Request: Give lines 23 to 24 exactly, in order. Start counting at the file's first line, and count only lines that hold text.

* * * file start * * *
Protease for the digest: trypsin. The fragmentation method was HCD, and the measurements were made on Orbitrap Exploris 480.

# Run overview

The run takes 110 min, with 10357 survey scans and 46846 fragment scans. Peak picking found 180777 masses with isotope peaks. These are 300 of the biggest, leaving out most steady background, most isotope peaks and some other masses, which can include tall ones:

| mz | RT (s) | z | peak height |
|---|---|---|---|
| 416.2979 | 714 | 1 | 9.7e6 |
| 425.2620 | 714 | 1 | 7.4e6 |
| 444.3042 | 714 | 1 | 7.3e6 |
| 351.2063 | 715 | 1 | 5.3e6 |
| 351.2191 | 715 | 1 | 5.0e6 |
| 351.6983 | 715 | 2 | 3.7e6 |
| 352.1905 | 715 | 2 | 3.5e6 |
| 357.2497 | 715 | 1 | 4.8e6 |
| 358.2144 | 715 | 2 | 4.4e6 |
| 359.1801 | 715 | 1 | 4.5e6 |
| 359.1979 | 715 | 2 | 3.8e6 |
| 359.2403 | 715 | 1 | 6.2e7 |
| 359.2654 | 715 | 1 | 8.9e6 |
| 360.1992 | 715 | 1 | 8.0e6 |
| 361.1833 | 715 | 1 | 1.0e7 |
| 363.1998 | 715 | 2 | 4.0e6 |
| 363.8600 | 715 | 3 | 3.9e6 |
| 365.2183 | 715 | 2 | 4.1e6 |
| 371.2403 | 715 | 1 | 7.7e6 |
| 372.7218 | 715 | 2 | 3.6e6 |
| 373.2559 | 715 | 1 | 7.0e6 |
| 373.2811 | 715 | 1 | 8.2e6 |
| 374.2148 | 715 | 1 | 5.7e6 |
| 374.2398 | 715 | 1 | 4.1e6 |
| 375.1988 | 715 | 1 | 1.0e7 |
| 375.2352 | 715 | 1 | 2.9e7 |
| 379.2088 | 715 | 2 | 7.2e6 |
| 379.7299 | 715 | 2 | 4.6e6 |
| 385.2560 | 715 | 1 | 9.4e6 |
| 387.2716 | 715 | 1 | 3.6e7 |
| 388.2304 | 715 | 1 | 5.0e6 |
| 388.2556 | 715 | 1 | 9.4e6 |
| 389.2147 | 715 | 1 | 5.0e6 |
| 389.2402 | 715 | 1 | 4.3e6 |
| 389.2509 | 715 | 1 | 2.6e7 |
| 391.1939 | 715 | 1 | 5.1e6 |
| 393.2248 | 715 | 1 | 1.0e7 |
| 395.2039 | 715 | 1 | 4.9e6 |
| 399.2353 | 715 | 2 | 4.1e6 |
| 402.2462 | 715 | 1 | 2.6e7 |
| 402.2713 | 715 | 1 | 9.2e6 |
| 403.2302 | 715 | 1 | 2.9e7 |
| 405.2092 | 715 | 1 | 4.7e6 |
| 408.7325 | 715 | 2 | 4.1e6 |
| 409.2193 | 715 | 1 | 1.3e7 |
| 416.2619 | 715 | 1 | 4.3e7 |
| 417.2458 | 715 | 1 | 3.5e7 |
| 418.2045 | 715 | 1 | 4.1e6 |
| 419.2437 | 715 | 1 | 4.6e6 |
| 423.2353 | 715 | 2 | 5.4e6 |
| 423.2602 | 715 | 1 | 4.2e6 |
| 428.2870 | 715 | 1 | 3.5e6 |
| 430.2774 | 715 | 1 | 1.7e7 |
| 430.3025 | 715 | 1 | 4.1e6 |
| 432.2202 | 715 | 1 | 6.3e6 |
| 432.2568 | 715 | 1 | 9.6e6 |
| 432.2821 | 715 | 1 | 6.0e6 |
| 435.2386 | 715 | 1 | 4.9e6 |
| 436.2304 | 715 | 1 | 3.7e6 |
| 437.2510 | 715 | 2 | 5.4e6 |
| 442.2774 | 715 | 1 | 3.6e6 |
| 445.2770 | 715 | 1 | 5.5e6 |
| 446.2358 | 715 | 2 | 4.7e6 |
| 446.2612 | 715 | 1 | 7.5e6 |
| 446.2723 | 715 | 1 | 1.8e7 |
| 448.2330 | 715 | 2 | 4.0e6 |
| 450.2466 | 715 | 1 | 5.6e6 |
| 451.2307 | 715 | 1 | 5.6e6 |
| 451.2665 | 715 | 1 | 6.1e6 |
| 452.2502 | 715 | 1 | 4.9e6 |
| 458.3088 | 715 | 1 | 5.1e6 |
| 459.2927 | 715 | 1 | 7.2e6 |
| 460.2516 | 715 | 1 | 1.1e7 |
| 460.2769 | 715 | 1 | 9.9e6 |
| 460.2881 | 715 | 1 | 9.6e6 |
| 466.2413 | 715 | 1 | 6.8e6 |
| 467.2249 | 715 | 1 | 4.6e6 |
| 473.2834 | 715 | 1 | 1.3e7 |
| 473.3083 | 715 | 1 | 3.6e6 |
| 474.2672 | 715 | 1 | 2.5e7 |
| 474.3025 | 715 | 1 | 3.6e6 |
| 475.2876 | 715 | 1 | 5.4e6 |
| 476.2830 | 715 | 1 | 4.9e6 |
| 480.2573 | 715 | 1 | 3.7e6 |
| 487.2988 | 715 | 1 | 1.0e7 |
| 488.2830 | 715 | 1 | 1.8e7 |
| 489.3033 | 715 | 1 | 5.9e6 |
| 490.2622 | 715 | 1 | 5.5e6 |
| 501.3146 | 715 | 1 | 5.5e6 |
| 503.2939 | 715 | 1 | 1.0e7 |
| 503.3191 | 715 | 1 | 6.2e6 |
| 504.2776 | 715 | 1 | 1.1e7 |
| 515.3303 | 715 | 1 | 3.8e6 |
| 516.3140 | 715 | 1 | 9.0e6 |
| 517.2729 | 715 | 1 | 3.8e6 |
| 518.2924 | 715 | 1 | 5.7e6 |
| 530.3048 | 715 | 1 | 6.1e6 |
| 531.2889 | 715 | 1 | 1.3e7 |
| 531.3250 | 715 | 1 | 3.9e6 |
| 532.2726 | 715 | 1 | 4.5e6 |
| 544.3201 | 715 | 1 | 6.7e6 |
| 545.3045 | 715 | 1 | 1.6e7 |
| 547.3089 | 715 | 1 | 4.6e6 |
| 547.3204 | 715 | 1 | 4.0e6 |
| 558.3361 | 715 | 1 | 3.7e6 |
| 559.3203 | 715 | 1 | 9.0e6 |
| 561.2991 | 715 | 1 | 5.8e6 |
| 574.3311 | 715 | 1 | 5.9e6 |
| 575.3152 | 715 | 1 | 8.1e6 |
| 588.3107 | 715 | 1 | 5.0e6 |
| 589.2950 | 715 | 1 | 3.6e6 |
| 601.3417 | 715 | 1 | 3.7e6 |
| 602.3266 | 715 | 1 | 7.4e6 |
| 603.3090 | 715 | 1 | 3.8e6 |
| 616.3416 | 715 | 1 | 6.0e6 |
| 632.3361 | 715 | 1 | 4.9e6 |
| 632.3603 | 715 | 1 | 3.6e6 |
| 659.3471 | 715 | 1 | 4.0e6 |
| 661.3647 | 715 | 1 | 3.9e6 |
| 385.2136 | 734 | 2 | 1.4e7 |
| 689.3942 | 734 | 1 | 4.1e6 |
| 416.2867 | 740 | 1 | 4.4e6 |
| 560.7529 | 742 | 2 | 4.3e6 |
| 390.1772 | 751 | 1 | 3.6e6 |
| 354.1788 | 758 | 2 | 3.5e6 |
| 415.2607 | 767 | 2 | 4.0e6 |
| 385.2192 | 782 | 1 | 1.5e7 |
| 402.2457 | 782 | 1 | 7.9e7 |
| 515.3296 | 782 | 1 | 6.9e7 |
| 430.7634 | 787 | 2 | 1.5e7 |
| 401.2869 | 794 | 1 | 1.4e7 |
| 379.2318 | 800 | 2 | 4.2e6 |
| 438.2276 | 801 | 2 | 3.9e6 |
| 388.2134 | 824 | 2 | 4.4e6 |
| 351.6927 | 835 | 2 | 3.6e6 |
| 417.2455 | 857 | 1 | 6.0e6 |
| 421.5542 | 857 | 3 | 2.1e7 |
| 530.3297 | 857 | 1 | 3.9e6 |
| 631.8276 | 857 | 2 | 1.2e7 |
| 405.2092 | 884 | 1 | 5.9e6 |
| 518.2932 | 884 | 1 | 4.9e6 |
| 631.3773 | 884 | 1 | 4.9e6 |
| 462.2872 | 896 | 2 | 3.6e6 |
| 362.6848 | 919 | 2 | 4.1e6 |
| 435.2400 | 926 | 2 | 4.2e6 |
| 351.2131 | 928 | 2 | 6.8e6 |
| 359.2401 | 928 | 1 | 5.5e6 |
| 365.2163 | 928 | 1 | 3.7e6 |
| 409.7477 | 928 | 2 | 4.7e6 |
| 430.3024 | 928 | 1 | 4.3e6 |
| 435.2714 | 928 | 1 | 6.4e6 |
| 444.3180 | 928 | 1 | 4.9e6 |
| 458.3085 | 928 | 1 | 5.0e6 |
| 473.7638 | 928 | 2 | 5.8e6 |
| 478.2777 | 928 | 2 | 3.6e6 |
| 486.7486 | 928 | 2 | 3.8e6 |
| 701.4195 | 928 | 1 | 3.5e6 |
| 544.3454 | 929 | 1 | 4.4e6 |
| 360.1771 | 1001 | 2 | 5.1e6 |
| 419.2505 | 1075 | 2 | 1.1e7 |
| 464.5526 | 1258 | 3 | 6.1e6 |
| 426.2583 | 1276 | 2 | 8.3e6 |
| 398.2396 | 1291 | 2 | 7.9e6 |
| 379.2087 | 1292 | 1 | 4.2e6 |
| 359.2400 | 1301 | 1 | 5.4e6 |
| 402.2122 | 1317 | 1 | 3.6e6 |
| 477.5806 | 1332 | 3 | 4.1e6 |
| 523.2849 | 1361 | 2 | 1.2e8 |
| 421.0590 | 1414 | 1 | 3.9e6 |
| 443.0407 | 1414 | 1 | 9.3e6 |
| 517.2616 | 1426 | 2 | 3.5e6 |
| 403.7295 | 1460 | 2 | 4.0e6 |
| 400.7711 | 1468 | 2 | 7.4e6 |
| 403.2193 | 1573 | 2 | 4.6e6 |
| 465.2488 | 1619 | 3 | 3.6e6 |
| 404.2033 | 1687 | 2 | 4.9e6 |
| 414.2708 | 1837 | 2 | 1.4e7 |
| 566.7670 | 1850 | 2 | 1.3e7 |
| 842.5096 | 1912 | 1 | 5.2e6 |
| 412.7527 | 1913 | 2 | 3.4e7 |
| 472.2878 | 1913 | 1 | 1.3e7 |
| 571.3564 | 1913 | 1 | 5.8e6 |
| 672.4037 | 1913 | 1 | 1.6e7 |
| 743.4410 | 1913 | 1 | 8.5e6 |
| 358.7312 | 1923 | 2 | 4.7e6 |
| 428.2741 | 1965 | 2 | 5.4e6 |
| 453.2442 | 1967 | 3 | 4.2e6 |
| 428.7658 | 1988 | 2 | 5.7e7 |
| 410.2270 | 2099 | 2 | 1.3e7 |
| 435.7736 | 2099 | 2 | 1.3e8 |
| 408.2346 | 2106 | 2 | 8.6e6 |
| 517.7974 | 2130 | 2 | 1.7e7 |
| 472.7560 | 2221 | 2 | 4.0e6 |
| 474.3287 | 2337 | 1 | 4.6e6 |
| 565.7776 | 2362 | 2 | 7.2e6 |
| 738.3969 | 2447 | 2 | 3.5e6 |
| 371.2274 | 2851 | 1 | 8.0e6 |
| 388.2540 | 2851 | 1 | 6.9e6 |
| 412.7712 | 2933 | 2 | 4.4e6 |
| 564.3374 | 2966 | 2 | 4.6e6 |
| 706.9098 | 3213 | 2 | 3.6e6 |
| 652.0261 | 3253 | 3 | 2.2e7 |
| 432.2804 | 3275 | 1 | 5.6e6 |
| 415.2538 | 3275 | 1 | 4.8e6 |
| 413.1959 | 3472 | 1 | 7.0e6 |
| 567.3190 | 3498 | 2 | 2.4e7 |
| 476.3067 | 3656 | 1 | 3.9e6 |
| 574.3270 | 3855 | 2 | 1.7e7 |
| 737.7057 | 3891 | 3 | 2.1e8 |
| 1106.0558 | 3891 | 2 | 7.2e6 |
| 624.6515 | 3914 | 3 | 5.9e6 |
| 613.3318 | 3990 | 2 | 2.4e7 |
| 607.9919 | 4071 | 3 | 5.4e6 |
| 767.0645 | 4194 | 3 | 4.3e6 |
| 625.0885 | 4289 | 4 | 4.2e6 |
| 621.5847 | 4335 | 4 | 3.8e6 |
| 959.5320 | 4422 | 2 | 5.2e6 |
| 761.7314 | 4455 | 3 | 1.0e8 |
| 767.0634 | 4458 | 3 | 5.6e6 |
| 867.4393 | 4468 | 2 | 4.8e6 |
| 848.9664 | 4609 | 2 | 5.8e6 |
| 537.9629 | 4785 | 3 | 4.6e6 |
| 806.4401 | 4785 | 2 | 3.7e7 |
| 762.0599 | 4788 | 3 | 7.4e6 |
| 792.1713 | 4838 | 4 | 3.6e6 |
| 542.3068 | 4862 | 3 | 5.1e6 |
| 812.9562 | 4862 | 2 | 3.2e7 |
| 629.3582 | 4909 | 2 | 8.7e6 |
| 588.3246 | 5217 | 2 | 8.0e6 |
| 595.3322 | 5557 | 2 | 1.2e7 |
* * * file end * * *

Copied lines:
| 365.2183 | 715 | 2 | 4.1e6 |
| 371.2403 | 715 | 1 | 7.7e6 |